(MENAFN - Khaleej Times) Religion is perceived as playing a big role in the Middle East and young Arabs are calling for reforms in religious institutions, according to the 11th ASDA'A BCW Arab Youth Survey released on Tuesday.
Almost seven out of 10, or 66 per cent of the 3,300 respondents aged between 18 to 24 from 15 countries across the Middle East and North Africa, say that religion is too influential in the region. This figure is up by 16 per cent when compared to the 2015 survey.
No particular religion was cited but almost eight out of 10 or 79 per cent of young Arabs are seeking reforms in religious institutions.
Half of young Arabs also say religious values are holding the region back - and this perception is highest among the youth in Levant at 61 per cent and lowest in Gulf countries at 45 per cent.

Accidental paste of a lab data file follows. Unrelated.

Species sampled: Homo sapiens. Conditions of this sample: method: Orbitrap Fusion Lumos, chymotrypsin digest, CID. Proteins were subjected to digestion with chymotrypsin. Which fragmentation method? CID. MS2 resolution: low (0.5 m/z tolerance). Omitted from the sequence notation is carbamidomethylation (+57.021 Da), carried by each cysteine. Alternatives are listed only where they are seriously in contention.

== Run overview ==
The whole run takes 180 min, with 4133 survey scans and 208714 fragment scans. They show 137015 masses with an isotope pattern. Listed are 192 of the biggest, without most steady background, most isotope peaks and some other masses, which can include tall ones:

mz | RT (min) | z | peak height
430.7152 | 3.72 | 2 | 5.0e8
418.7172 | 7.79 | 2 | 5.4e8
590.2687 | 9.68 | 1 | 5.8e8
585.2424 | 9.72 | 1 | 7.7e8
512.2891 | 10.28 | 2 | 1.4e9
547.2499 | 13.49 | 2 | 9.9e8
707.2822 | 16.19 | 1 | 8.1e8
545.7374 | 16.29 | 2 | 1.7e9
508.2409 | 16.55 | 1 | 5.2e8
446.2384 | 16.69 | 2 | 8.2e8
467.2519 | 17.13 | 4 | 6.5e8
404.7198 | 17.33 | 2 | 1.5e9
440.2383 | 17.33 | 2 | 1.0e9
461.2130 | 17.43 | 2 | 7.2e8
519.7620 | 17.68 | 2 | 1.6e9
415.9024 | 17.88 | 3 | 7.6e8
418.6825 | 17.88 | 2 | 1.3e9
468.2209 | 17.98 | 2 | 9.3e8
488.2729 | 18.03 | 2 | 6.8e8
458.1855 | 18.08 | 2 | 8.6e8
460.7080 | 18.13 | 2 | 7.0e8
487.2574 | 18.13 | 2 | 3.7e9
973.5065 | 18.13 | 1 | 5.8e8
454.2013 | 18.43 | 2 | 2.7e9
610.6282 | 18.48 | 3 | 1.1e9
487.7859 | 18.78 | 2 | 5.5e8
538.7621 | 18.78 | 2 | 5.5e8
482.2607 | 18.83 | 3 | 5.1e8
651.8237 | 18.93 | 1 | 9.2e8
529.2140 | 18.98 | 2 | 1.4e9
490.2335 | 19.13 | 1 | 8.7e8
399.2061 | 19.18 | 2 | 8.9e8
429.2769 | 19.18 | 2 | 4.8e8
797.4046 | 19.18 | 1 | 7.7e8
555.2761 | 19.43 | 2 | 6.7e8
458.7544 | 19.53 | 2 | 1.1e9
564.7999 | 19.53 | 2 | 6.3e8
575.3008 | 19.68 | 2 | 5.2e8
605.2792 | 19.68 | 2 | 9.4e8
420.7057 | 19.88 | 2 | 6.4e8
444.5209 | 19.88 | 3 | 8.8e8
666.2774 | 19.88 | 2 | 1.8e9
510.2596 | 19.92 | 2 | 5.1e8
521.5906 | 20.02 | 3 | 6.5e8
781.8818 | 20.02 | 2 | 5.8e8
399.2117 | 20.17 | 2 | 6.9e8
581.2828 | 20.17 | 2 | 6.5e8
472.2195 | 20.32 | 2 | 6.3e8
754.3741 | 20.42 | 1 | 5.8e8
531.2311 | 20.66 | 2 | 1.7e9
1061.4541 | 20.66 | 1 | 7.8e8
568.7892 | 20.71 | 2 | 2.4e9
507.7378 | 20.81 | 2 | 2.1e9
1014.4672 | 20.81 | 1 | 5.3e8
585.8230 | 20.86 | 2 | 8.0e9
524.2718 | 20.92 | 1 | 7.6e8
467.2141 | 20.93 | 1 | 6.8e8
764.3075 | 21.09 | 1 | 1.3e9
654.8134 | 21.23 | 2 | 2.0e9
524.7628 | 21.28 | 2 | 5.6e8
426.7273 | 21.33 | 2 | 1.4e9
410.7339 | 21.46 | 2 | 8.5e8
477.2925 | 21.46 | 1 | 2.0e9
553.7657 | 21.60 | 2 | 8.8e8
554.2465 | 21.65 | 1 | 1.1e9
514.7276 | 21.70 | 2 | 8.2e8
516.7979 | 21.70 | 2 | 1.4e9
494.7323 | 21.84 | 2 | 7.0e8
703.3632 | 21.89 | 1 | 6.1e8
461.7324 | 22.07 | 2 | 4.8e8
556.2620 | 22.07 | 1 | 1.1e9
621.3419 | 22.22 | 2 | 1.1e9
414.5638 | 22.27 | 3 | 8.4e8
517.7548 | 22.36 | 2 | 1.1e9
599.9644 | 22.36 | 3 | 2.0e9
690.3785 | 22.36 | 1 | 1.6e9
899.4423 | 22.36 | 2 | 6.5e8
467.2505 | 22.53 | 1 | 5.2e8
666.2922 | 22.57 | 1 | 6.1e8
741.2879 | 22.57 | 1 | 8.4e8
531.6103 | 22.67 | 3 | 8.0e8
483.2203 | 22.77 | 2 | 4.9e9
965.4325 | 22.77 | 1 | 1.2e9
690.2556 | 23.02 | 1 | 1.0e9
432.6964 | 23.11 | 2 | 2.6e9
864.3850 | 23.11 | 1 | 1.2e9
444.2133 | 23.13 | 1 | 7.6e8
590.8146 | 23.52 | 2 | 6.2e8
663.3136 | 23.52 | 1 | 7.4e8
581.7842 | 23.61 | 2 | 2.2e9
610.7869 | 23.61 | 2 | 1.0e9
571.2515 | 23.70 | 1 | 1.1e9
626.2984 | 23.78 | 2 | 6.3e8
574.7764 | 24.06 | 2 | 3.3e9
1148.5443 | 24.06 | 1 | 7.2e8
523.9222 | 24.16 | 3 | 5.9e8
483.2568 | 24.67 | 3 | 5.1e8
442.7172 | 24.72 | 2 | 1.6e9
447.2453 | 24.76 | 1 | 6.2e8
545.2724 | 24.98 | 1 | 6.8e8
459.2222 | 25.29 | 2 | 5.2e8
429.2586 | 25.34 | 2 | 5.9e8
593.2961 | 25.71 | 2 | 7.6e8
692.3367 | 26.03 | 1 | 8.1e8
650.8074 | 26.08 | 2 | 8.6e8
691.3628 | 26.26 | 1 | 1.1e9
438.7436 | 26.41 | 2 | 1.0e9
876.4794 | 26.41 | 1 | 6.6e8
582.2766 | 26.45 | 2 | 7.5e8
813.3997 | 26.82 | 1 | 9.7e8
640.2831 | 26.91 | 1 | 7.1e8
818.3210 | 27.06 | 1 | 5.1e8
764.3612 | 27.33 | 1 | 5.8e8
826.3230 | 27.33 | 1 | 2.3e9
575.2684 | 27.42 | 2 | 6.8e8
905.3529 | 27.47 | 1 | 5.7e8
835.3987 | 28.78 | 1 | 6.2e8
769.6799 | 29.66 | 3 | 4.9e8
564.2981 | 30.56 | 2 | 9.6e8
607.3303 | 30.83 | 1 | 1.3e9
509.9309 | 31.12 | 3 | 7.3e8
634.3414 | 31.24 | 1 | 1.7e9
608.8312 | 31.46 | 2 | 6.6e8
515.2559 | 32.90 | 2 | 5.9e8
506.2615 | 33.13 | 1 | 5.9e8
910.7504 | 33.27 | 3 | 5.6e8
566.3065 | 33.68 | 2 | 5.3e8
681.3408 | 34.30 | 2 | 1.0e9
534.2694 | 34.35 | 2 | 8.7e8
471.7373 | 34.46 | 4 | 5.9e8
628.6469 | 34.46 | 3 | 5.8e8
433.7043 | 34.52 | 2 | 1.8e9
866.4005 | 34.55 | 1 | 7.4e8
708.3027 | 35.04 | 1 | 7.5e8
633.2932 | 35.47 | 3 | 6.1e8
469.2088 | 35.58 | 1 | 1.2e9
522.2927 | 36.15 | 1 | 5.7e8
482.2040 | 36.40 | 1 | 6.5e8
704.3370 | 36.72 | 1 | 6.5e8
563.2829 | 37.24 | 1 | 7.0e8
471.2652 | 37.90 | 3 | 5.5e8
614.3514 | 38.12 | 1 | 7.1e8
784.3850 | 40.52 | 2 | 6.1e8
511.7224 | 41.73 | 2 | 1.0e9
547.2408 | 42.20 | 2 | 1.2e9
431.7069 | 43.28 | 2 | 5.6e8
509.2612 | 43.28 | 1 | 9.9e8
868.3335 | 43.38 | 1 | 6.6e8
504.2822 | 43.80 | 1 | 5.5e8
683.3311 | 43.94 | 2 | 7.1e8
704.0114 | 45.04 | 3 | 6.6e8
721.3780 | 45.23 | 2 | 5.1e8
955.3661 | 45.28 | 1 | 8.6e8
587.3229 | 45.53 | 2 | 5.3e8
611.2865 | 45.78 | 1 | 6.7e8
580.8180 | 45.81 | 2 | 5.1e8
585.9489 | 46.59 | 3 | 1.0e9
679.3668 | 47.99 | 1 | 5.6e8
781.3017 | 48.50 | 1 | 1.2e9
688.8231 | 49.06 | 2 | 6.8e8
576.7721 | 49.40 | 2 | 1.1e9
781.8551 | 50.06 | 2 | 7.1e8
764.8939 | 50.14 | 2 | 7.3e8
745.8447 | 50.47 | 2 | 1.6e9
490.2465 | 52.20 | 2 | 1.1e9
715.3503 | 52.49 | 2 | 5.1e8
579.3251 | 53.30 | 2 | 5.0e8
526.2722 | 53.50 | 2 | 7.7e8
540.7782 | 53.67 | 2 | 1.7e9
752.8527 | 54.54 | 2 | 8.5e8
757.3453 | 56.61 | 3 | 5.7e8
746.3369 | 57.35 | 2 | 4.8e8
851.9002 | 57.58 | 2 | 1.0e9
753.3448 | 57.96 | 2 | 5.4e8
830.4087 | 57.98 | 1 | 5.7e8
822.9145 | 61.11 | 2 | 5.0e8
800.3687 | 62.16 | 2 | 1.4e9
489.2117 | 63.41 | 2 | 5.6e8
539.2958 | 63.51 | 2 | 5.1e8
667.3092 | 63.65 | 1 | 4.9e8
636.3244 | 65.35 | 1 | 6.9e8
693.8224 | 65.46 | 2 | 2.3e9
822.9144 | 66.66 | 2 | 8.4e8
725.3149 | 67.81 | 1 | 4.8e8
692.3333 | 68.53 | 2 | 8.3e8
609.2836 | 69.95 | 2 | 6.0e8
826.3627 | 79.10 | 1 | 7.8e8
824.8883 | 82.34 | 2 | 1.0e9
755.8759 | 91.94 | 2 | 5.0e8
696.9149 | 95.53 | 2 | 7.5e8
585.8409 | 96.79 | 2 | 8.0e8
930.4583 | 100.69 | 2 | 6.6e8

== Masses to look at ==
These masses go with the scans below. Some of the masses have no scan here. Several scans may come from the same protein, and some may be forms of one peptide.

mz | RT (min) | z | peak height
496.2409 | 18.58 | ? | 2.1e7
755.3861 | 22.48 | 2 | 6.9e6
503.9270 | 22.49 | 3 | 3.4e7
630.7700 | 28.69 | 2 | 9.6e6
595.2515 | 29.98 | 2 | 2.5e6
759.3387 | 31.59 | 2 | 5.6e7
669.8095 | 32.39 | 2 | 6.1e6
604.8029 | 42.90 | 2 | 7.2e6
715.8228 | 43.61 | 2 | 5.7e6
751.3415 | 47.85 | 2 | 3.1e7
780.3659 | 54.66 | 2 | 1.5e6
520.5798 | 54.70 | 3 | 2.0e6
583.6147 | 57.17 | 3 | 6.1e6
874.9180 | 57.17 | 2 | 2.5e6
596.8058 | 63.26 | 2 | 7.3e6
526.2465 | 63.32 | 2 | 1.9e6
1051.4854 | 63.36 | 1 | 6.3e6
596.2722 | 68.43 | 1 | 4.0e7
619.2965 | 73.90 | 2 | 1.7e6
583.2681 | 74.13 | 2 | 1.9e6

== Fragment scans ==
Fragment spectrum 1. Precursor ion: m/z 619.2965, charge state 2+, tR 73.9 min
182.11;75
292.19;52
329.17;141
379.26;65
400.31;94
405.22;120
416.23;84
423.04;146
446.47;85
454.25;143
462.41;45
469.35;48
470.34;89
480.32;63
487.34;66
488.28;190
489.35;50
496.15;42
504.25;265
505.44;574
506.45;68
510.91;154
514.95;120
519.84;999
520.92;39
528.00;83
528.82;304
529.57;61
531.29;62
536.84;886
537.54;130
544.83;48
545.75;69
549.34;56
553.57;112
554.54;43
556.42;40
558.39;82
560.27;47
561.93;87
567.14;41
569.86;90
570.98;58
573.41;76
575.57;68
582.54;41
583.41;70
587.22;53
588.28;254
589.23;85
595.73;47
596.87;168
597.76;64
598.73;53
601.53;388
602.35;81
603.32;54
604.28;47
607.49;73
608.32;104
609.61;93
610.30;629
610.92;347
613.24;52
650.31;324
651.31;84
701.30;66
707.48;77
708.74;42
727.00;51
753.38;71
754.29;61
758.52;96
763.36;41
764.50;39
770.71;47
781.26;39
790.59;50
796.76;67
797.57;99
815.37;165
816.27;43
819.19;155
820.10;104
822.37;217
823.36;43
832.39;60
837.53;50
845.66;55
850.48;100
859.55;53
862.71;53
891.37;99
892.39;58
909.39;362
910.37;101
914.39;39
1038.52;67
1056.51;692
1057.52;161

"This year's finding shows that youth are looking at their governments to reshuffle their priorities, especially when it comes to the role played by religion and seemingly endless conflicts - and they want to see change," said Sunil John, president of ASDA'A BCW, the PR consultancy firm that commissioned the independent survey.
Meanwhile, a majority of young Arabs says drugs are easy to get in their country and drug users are on the rise, particularly in Levant and North Africa.
Encouragement by friends at school or work and to fight stress and boredom are some of the reasons why the young turn to drugs while efficient law enforcement, better awareness and more rehabilitation and counselling services, are needed to curb the drug menace.